Do you think there is still room between the D600 and D800? I like the sensor size of D600 but want pro build and options of D800. I’m really on fence about D800. I like build/options but think 36MP is a little too much. I really with they would come out with D710. Pro build with 24MP sensor. If you had a hunch do you think they would announce a 4th full frame body?
I would be ALL OVER a D710 if it was a mini D4. 18MP or so, very clean ISO 6400, 8fps with battery grip, oh yeah!!! :-P
I see you show the d800 in dx mode capable of 6 fps with the mb d12 battery grip.
I called Nikon Technical and have been told that 4 fps is the maximum fps no matter what battery and or grip is used.
Who is right???????
6fps with battery grip is in DX crop mode so they are both right.
I am wondering what you suggest to best second/landscape camera to complement my D3s!?
D600, D800 or D3x?
All have advantages such as
D800: new tech, sensor…
D600: new tech sensor..
D3x same battery and memorycards….
If the D3x picture quality will hold against the 2 newcomers?
Would request that anyone who has used the following camera + lens combinations let me know the type of results you have gotten (good, bad, indifferent). A am interested in focus speed and accuracy, plus picture quality of course.
D800 with: Nikkor 105mm f/2 DC; Micro-Nikkor 105mm f/2.8 AF-s; Nikkor 300mm f/4 AF-S (if possible this lens also with the TC-14E II). If anybody has used the Nikkor 135mm f/2 DC, this is one I would also consider.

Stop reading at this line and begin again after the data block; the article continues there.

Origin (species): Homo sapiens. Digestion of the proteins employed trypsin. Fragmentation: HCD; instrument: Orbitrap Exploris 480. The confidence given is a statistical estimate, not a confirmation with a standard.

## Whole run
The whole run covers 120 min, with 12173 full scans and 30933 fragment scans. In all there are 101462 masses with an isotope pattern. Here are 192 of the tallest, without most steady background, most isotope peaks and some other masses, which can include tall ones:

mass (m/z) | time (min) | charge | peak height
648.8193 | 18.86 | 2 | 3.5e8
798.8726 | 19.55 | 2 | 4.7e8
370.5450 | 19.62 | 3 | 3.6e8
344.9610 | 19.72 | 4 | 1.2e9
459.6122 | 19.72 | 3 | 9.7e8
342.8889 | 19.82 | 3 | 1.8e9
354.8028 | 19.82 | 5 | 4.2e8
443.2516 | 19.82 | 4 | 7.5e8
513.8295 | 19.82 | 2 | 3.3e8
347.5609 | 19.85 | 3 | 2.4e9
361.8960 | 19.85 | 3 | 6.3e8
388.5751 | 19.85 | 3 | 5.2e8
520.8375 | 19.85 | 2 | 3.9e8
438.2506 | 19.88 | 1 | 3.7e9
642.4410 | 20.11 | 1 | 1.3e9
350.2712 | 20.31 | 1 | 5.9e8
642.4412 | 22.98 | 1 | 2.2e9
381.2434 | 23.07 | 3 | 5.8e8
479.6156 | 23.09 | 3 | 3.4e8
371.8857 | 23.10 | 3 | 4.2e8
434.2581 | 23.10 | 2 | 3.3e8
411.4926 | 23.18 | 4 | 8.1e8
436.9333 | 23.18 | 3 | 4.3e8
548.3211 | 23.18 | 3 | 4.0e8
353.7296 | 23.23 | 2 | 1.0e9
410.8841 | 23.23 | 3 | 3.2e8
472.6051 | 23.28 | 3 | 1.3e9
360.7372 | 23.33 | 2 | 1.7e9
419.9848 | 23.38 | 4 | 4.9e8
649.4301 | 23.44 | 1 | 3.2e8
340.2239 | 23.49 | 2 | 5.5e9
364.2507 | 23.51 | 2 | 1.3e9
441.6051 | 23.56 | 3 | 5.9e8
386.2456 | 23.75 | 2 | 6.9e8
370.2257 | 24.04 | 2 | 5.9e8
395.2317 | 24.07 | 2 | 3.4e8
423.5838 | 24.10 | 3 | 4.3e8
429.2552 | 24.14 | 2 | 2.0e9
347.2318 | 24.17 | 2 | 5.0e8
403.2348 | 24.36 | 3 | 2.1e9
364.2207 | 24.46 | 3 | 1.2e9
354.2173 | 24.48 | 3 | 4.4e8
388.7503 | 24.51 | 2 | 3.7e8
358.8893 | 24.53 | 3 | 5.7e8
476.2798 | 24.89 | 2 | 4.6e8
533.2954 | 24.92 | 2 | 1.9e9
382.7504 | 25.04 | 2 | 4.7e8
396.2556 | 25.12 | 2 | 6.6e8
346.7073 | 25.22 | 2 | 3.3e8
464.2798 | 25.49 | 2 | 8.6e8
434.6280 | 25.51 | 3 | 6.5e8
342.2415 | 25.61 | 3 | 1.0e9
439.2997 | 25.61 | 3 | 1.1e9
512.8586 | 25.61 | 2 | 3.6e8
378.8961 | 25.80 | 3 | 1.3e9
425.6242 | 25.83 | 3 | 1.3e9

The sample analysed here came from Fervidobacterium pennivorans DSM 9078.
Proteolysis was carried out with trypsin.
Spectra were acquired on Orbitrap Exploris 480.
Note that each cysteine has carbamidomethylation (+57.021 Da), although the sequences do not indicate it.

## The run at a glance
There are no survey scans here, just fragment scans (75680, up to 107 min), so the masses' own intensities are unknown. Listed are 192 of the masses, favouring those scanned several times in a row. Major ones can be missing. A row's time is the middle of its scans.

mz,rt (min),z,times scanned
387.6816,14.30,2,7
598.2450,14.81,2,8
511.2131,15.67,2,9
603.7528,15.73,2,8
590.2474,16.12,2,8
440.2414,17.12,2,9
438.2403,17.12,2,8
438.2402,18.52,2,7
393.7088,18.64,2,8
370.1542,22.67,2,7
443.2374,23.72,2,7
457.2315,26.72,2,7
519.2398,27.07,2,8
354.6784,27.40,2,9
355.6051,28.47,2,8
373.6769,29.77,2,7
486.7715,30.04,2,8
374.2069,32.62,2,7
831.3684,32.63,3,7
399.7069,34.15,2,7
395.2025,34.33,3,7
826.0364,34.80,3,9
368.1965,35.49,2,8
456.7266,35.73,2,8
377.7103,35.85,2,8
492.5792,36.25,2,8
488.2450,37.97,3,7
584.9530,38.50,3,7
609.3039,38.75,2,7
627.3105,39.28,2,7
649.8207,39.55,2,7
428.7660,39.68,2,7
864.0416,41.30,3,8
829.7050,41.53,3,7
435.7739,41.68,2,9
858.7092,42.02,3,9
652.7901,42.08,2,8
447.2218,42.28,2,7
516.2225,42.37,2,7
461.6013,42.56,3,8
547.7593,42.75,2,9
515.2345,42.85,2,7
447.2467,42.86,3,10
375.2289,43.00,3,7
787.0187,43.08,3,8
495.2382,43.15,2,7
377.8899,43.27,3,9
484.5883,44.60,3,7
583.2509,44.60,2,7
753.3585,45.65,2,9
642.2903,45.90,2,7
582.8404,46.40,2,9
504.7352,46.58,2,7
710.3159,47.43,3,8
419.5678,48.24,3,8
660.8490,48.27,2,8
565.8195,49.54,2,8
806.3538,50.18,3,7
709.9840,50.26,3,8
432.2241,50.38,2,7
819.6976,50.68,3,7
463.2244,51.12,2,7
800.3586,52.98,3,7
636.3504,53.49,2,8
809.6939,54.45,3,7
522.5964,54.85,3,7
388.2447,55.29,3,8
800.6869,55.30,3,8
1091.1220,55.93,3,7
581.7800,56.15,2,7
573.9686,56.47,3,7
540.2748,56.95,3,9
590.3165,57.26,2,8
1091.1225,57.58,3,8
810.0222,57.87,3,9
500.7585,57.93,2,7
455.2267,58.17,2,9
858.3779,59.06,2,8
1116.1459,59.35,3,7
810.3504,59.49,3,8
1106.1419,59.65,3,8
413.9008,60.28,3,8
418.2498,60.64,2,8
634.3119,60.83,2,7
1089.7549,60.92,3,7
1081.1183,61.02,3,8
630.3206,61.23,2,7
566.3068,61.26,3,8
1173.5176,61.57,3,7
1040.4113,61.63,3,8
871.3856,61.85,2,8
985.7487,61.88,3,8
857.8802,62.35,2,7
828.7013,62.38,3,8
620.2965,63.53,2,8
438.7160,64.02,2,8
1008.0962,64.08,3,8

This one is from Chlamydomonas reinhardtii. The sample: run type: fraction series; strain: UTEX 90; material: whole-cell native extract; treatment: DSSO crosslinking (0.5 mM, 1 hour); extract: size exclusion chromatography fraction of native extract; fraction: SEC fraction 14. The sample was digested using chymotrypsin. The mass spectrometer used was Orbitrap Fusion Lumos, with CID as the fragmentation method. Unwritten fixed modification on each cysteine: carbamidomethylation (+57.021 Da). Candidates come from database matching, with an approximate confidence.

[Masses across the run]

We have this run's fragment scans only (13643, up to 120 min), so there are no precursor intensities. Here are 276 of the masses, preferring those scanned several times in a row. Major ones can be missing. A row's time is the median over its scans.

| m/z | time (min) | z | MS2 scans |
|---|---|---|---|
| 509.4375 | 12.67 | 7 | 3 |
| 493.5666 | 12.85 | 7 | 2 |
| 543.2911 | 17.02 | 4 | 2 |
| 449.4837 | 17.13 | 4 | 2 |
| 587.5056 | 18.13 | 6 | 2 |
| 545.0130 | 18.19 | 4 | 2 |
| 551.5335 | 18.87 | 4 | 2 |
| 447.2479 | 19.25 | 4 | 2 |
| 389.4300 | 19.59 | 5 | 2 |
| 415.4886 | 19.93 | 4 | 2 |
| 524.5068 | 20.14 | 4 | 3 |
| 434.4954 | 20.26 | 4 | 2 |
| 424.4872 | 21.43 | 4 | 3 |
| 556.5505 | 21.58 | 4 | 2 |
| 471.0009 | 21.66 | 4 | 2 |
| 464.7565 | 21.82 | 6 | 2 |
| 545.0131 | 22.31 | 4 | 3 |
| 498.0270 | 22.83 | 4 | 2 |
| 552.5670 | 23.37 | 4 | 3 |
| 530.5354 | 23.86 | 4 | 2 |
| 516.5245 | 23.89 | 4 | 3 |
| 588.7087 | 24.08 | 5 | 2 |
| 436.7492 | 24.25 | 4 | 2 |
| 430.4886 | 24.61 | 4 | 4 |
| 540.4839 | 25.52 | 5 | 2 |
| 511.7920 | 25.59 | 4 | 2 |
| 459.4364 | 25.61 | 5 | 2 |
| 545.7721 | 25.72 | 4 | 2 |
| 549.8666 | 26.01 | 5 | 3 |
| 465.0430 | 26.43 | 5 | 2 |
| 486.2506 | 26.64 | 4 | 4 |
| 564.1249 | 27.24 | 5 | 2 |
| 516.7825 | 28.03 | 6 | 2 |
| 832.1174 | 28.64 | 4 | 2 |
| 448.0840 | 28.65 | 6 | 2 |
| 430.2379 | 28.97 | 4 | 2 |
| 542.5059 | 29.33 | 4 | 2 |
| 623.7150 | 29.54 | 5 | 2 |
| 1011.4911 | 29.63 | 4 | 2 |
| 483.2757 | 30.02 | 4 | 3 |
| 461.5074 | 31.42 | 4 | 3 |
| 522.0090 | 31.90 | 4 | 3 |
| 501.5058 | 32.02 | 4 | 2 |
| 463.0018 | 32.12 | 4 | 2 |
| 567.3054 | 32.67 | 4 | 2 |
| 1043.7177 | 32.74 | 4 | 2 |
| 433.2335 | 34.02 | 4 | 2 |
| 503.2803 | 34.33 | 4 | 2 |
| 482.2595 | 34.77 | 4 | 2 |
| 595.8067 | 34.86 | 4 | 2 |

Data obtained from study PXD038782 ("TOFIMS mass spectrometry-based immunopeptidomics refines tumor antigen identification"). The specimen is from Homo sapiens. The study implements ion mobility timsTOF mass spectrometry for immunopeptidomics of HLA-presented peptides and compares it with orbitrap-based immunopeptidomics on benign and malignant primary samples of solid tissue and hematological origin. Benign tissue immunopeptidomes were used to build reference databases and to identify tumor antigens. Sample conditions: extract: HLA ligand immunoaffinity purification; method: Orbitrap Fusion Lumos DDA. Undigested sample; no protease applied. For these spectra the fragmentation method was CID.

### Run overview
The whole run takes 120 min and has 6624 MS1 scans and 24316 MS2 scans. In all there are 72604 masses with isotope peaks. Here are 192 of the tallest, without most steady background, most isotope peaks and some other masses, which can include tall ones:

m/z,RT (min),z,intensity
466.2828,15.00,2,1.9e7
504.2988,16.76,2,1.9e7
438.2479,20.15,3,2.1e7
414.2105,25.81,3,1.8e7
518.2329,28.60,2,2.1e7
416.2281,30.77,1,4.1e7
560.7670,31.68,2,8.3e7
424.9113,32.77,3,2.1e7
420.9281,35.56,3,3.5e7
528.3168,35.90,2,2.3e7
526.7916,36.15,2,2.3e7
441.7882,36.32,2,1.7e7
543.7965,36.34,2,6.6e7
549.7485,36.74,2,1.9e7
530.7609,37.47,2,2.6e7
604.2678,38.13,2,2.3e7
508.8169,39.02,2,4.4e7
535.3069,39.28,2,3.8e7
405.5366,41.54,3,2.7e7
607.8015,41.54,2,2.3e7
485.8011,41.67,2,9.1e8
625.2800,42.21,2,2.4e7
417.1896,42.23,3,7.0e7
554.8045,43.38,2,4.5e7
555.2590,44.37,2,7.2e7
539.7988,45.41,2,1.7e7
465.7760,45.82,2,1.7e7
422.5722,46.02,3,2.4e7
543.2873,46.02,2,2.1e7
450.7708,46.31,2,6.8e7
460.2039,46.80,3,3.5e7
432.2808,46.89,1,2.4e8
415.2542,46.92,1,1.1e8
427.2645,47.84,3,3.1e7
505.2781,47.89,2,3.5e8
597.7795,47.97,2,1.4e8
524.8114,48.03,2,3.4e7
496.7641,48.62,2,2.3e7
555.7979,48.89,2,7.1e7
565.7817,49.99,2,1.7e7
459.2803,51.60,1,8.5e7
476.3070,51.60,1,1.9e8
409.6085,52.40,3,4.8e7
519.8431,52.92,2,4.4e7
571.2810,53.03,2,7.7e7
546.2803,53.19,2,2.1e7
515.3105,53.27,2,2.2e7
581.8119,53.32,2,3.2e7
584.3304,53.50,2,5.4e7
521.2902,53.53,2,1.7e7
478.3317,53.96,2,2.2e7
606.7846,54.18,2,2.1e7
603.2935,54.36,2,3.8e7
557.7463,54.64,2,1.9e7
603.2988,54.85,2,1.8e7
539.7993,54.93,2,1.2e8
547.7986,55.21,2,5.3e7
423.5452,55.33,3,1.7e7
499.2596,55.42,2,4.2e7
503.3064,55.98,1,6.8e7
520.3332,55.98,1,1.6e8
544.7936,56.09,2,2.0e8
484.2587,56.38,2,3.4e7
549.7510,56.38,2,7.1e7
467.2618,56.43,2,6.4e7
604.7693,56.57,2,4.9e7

D600 with the same lenses.
I am curious about an IQ comparison of the 105 lenses (if going to purchase only one, which should it be? Or would the 135 DC be a better choicve). I don’t plan to shoot micro stuff, so that is not a deciding factor for me.
I tried a copy of the 300 f/4 with a TC-14 on a D3X, and I was not happy with the results (maybe just me, maybe that copy of the lens, maybe that copy of the TC-14). Does the TC-14 hurt the focus speed of the 300 f/4 much?
As the two DC lenses are AF instead of AF-S, I am worried about focus speed.
Thanks in advance for any help.
I bought the D600 and tested its low light AutoFocus capability against the D700. I used the AF-S 70-200 VRII for the test, turned off the AF assist lamp off on both bodies, and lit the room with a lamp facing the wall to minimize light.
I was excited to hear the D60o was sensitive down to f/8, so I thought it would beat the old D700 in low light. However, the D700 was decisive and locked on focus quickly with a light that required ISO6400, F2.8, for 1/2 seconds. The D600 would hunt indefinitely, never able to acquire focus.
Does anyone have experience testing the low light AF of the D800 vs the D700?
Why a professional like you just don’t buy D600 from craigslist (it is there for the same price from a first day it appears on a market) and make a review holding it in hands in stead of making guessing based on a specs? Just to quicker jump on first page of google?